Urban climate is the result of both atmospheric and geographic factors affecting a region, as well as the morphology, structures and human activities in a city.
Urban vegetation in particular affects this climate at a local scale and provides many other social, economic and ecological benefits. Thus, it is important to explore the effects of different green areas used for urban and periurban agriculture and forestry activities (UPAF) on daily atmospheric temperature and the required degrees of cooling or refrigerating temperature.
Actual temperatures were recorded from September 2013 to August 2014 using digital sensors across eight sites in Rosario, Argentina: three in the central core with no vegetation, one in the central core with street trees, one in an urban agriculture site, one in a public park and two in periurban agricultural areas.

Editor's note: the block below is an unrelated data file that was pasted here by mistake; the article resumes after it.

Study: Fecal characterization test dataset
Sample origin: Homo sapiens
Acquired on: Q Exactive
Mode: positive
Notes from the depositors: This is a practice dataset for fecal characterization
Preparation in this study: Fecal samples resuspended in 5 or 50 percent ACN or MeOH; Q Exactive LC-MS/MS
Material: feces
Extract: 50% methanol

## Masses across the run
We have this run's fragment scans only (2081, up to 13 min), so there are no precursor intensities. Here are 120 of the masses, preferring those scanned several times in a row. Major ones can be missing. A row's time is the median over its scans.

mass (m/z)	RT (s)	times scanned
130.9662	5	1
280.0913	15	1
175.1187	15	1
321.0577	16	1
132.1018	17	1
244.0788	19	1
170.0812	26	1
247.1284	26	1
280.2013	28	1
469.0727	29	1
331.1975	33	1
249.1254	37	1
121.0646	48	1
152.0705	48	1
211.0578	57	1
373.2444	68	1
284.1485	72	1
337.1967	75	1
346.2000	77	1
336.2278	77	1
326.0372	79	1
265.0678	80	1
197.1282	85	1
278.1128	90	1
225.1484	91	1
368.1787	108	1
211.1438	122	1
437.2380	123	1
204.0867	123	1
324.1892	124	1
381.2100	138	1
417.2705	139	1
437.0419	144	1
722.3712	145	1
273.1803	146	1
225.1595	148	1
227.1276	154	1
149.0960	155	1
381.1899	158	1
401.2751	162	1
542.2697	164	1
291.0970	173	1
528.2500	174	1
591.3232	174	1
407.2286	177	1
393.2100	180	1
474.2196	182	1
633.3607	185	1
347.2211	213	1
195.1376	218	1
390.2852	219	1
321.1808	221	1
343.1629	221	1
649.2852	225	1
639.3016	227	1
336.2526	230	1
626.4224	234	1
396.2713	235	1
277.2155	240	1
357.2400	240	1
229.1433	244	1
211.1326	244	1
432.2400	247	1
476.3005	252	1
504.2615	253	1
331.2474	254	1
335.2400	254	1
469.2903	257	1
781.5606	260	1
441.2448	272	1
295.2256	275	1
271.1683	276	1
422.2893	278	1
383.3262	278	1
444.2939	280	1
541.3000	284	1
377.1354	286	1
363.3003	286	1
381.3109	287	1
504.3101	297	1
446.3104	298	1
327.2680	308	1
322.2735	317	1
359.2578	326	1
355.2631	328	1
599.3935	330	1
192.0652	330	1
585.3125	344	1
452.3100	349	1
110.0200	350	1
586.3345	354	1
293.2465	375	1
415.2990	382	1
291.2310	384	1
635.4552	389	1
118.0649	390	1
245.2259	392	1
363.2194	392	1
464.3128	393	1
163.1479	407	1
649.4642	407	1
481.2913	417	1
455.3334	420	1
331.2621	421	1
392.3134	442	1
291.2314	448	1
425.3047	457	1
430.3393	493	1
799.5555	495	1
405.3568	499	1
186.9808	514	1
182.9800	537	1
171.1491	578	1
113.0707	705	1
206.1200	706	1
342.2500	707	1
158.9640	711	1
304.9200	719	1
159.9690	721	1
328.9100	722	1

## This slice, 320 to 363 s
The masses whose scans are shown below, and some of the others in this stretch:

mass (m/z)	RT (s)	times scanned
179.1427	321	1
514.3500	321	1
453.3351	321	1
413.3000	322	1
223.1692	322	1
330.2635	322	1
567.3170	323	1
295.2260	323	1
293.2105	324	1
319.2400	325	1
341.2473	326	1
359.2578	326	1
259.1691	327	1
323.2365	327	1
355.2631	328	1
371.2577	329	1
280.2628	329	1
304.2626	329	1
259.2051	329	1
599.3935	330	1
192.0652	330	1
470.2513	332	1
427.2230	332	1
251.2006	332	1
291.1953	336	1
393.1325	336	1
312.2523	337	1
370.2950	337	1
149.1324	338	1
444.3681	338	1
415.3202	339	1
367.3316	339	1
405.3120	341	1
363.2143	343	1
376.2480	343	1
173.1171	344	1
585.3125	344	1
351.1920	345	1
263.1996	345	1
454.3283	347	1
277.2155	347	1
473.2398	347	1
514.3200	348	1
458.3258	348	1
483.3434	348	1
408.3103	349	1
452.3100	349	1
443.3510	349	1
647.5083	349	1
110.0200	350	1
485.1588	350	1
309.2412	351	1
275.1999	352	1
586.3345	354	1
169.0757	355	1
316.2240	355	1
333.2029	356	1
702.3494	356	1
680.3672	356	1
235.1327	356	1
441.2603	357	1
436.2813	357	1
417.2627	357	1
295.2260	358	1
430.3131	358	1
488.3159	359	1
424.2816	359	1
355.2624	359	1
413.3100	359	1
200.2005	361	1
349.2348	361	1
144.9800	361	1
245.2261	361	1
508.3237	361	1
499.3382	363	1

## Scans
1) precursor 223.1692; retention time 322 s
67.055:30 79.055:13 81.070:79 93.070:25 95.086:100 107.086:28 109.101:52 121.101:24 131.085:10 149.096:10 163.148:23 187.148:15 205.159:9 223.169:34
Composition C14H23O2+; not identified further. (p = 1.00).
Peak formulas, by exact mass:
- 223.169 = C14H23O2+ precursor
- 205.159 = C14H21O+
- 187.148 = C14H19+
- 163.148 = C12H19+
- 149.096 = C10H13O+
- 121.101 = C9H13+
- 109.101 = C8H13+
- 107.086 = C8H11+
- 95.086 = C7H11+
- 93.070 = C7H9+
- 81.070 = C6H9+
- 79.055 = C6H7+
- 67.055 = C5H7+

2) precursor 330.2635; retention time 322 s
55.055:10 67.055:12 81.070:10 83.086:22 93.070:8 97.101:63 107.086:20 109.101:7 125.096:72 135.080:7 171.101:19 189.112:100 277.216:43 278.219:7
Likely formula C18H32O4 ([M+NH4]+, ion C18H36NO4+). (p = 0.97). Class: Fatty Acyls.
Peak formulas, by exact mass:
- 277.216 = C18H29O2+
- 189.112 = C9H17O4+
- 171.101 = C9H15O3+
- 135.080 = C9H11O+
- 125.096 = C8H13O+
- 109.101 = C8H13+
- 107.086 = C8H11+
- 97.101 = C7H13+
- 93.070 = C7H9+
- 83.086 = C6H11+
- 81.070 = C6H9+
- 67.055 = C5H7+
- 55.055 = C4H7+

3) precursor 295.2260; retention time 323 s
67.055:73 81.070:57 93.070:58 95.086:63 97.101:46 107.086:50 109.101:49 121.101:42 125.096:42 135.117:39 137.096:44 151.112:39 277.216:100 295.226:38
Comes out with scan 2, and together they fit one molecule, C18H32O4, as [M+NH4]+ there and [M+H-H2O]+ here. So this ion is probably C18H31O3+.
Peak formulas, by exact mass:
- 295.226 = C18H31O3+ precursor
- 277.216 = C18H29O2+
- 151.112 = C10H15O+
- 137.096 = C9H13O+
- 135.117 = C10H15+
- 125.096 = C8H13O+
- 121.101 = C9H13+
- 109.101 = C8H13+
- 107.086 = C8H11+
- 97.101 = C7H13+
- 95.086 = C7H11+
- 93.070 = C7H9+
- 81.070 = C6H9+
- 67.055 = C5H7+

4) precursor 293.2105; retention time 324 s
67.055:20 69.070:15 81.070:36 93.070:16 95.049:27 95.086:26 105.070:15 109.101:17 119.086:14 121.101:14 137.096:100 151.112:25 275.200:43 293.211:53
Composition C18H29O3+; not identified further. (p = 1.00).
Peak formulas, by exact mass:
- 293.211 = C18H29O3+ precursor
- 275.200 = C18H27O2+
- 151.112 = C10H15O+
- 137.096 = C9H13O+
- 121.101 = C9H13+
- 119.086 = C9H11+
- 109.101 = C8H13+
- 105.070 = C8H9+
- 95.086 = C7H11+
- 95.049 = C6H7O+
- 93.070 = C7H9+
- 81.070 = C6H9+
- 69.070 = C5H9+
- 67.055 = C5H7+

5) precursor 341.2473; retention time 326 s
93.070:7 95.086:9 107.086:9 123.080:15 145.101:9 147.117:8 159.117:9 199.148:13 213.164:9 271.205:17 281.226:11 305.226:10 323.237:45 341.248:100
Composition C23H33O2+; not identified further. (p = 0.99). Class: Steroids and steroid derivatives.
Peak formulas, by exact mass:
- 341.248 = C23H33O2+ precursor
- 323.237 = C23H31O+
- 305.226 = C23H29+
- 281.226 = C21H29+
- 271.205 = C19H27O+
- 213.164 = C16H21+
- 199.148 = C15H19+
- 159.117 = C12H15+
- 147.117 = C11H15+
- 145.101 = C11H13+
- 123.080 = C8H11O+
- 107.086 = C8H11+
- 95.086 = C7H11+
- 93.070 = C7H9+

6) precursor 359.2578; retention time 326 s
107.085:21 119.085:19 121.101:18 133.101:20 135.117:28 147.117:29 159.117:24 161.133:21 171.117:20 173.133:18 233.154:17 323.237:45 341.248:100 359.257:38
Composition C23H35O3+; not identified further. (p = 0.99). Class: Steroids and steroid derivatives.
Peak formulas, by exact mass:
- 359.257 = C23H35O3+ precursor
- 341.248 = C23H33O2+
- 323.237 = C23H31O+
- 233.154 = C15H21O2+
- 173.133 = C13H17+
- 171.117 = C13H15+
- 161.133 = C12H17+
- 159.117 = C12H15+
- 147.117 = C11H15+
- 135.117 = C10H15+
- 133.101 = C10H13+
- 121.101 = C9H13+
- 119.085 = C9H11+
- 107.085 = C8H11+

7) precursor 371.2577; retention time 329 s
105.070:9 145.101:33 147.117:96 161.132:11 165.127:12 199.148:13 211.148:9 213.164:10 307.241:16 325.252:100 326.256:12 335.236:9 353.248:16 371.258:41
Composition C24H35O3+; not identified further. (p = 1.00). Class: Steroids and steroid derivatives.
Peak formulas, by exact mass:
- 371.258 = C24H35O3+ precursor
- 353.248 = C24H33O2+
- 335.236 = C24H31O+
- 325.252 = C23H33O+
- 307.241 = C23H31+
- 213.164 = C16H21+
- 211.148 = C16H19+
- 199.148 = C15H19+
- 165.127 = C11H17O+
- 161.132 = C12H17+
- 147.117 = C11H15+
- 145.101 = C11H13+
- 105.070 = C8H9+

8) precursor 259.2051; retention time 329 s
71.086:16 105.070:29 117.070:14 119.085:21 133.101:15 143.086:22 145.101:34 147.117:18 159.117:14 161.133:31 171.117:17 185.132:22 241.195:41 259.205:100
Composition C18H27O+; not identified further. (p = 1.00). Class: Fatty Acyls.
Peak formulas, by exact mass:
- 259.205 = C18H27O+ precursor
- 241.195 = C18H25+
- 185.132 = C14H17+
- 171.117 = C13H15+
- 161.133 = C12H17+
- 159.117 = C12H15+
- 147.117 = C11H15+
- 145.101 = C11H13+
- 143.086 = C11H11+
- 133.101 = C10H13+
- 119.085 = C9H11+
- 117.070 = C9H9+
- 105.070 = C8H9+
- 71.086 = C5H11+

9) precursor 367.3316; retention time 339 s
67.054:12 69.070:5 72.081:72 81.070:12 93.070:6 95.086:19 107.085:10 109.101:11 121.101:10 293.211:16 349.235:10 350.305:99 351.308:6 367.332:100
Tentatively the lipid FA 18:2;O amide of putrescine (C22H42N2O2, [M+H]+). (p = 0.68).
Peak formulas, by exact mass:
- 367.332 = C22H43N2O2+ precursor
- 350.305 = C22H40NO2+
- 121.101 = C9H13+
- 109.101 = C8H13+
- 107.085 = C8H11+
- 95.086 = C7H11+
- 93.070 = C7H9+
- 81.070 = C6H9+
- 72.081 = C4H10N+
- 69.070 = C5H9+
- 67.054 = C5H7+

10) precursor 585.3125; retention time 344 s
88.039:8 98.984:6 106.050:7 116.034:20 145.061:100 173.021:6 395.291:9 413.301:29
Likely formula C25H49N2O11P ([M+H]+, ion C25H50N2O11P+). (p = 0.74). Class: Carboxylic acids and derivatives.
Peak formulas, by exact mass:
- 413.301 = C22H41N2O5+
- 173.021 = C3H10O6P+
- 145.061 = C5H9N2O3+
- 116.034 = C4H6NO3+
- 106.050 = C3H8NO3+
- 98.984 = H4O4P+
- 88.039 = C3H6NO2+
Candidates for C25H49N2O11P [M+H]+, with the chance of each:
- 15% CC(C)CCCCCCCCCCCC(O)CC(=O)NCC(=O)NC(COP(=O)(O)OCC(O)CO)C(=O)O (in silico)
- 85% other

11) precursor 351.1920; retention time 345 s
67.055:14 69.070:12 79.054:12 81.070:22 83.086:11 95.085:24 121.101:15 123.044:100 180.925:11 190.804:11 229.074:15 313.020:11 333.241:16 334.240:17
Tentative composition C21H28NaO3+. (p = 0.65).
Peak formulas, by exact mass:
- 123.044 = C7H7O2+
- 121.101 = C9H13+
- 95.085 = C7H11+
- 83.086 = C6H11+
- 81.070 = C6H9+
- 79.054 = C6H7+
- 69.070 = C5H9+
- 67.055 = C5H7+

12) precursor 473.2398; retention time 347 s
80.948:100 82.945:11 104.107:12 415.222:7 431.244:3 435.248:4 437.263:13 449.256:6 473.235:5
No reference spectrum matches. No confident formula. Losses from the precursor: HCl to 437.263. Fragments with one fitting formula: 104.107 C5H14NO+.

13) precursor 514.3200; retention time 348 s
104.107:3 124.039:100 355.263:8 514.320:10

Results show that air temperature in the central core with no vegetation were higher than those in other sites with vegetation during day and night, with the exception of the temperatures measured at the central core site with street trees.
Findings also show that temperature effects in urban agricultural gardens of approximately 2 ha were similar to those of gardens and public parks 2‒3 ha in size.
Results from this study can be used for integrating urban and peri-urban agriculture and forestry measures into climate change mitigation and urban planning policies in medium-sized cities in the developing world.
Keywords: climate change; cooling requirements; heating requirements; green infrastructure; urban agriculture; urban forestry; urban heat island.